Bigger Cemetery, Fewer Griffith Park Critters?



The final resting place for nearly 200,000 humans is being weighed against the quality of life for urban critters in Griffith Park, probably the most urban “wild” park in the United States.

Because the dead keep coming, Forest Lawn Hollywood Hills announced a new plan to create 200,000 new interment spaces at the nearly overflowing cemetery that butts up against the 4210-acre Griffith Park. More burial plots – above and below ground – would mean the removal of 835 oak, sycamore and walnut trees and some rare plants across 18 acres of land. Environmental groups are not happy. 

According to the LA Times:

The proposal, however, has ruffled the feathers of groups including the Friends of Griffith Park, the Greater Griffith Park Neighborhood Council, the Sierra Club, the Santa Monica Mountains Conservancy and the California Department of Fish and Game. The groups are concerned that it could have a disastrous impact on the area’s woodlands, wildlife corridors and creatures ranging from legless lizards to western mastiff bats.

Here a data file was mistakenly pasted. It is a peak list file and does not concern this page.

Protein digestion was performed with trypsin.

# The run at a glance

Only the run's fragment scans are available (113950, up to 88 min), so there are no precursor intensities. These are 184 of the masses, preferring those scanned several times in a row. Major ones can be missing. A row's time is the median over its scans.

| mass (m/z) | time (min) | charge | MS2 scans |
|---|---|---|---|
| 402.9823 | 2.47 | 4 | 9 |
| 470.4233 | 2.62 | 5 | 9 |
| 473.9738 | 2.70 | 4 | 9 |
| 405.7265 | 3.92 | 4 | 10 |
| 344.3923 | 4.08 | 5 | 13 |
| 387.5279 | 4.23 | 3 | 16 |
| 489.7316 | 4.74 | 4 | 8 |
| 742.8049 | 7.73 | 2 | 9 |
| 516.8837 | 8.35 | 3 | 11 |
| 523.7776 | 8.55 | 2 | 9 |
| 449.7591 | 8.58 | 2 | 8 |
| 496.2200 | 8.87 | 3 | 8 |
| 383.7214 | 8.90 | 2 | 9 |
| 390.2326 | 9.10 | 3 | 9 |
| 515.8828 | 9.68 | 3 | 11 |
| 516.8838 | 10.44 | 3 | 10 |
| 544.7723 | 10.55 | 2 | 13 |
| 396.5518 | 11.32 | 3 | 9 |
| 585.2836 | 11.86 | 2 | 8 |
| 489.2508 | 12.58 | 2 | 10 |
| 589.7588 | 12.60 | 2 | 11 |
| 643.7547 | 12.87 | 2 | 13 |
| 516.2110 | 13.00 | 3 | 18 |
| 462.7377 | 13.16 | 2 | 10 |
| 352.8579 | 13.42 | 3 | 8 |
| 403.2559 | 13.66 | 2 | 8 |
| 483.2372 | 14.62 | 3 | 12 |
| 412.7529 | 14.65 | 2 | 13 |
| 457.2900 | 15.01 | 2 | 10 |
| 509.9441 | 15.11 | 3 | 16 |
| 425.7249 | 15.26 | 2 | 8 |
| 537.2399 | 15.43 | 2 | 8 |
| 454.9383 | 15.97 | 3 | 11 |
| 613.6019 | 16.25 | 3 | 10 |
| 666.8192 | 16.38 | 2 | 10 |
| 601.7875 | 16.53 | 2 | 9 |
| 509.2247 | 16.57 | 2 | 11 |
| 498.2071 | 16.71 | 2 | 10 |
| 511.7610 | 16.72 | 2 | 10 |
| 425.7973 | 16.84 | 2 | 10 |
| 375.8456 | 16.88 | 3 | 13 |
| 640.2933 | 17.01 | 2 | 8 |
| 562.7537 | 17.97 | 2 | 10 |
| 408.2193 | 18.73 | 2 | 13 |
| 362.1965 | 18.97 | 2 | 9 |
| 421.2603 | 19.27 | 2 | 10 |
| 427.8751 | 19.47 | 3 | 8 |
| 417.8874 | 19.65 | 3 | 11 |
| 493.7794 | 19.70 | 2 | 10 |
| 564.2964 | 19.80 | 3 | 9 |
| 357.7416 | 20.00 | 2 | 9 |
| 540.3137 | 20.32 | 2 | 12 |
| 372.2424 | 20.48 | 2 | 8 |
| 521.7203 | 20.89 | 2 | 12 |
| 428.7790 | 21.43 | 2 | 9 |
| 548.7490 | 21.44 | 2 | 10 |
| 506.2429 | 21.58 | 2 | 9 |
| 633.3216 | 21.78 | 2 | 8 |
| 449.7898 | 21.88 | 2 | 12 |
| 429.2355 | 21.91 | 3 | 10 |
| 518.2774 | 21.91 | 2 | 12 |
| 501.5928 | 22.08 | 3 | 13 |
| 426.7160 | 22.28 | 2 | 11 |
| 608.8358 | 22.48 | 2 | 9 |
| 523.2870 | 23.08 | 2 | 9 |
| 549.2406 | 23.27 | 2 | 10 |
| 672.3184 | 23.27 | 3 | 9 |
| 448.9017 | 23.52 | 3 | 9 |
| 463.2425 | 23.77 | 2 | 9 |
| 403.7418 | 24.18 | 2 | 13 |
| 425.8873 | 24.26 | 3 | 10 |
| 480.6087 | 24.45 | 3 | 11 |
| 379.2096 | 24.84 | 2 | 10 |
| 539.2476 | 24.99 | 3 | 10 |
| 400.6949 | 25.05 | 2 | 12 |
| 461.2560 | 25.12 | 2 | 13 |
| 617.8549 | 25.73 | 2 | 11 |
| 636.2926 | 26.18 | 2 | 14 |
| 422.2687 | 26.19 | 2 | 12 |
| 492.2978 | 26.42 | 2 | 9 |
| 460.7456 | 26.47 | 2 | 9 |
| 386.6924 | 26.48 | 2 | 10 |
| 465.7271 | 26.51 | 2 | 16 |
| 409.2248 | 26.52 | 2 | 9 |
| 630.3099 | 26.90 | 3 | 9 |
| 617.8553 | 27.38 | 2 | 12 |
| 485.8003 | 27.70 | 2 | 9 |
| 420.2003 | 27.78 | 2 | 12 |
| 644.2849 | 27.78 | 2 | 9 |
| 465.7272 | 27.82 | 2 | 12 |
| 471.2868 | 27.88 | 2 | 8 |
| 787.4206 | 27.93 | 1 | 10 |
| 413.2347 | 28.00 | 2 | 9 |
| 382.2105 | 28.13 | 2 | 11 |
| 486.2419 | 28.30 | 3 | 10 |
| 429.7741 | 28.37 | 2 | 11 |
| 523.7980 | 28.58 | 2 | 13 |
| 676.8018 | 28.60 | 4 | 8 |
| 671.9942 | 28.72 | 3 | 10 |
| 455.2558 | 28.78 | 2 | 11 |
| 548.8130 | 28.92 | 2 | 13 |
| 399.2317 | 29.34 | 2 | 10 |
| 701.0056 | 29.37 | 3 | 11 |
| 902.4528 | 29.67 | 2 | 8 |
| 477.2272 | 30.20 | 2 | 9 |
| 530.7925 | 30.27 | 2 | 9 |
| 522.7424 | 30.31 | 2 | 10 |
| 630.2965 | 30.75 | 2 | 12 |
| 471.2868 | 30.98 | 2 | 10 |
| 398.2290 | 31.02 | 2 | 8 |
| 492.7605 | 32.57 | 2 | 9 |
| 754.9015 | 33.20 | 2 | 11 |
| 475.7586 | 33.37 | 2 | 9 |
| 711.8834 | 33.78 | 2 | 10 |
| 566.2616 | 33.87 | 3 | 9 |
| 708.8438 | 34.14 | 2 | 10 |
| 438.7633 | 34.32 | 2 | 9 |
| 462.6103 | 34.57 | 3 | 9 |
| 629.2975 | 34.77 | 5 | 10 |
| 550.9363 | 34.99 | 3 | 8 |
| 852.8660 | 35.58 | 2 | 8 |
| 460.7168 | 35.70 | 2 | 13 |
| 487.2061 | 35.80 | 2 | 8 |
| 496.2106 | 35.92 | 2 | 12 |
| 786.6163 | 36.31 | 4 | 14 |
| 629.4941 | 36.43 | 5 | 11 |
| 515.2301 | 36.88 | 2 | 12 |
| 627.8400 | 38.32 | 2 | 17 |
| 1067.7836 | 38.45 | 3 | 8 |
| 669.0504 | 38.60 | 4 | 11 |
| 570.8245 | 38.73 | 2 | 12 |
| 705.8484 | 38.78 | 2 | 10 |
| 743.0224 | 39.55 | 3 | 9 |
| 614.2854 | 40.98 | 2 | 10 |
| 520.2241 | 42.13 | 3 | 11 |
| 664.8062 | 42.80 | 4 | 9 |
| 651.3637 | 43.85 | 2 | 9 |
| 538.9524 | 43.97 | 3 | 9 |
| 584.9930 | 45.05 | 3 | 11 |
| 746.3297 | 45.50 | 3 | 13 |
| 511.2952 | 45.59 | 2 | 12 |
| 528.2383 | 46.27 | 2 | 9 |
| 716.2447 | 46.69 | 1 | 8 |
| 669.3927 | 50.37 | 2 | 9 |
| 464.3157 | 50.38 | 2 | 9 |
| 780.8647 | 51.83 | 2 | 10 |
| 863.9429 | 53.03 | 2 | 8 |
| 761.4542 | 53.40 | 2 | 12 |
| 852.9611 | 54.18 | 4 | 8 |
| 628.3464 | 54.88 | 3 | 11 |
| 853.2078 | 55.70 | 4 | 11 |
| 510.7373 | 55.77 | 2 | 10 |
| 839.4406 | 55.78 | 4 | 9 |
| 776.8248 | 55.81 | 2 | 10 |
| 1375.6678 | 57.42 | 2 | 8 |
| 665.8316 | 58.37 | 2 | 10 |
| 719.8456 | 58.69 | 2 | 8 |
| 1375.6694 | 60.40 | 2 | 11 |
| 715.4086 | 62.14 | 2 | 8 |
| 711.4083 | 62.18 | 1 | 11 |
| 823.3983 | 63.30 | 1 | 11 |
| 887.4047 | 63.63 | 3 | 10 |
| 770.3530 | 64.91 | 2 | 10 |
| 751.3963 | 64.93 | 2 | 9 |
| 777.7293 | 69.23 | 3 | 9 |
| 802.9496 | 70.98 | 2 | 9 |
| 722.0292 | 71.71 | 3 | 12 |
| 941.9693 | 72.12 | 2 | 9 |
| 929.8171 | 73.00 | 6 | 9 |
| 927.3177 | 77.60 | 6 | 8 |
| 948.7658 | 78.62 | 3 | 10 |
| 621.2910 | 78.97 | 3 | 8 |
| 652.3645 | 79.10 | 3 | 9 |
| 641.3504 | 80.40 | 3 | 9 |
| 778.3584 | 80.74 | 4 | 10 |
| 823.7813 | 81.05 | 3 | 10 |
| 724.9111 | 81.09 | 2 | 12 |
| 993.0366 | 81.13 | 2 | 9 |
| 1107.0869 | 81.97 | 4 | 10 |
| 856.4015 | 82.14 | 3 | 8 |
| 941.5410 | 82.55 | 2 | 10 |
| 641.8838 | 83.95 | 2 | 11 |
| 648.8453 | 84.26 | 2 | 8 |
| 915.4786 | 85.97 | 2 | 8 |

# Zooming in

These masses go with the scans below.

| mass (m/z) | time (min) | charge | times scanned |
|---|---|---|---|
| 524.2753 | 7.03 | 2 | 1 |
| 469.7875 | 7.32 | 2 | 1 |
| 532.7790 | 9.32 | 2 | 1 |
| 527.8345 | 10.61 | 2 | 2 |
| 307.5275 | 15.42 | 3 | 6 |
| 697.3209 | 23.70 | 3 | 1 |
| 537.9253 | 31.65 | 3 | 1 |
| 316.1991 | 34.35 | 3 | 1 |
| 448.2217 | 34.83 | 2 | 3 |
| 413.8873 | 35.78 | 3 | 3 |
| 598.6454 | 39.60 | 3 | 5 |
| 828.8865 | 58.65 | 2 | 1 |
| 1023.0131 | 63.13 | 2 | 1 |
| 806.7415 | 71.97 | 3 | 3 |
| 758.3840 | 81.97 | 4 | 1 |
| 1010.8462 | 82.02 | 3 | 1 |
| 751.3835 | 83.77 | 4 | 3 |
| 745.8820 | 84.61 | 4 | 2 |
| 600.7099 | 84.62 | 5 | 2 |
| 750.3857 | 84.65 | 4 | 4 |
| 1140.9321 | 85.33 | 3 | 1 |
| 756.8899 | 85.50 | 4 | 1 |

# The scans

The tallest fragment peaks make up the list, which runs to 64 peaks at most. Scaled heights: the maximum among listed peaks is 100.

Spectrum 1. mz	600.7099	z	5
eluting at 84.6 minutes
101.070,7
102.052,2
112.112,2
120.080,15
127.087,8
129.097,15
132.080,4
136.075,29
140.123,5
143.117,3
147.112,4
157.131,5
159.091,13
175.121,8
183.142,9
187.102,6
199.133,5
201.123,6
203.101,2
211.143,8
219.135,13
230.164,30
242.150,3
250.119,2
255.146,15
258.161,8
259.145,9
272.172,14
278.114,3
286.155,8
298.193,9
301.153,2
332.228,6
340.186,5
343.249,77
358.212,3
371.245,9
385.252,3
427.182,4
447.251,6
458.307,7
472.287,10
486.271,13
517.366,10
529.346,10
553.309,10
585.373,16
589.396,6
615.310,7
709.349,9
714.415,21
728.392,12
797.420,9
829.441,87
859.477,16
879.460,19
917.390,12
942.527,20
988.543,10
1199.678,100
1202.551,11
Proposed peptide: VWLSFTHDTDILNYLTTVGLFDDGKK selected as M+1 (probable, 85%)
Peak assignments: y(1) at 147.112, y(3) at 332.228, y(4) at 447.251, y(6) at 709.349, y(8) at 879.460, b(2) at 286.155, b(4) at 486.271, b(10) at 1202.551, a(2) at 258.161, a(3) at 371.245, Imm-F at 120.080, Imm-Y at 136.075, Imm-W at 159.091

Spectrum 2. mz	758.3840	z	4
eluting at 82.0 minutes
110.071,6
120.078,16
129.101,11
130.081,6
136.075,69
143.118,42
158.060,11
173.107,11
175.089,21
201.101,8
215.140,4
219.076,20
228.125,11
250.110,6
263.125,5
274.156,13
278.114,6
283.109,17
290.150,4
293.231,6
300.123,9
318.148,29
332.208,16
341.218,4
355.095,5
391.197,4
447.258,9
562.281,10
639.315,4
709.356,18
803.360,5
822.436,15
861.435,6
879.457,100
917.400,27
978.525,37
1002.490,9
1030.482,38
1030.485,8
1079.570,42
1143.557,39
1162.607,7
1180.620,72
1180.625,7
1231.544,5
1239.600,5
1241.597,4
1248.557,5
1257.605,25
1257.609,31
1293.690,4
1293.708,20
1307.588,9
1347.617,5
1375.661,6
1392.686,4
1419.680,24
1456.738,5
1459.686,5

The new facility would cost tens of millions of dollars…

Forest Lawn reps say that the proposal would only affect about 2 percent of the Griffith Park habitat area and that for the last 20 years  the organization has contributed 200 acres of wildlands to the park. In addition, Forest Lawn says that they plan to replace each felled trees with as many as 15 new trees which will be planted across cemetery grounds and in select areas of the Santa Monica Mountains.

So what creatures call Griffith Park home? Winding through the cemetery and emptying into Los Angeles River, the Sennett Creek area is habitat for toads, tree frogs and garter snakes, and lush cover for deer, foxes and bobcats (yes, bobcats).

The proposal is up for approval by the L.A. City Council later this year. Also on deck is an alternative proposal which outlines the development of only 103 acres and the removal of 399 trees.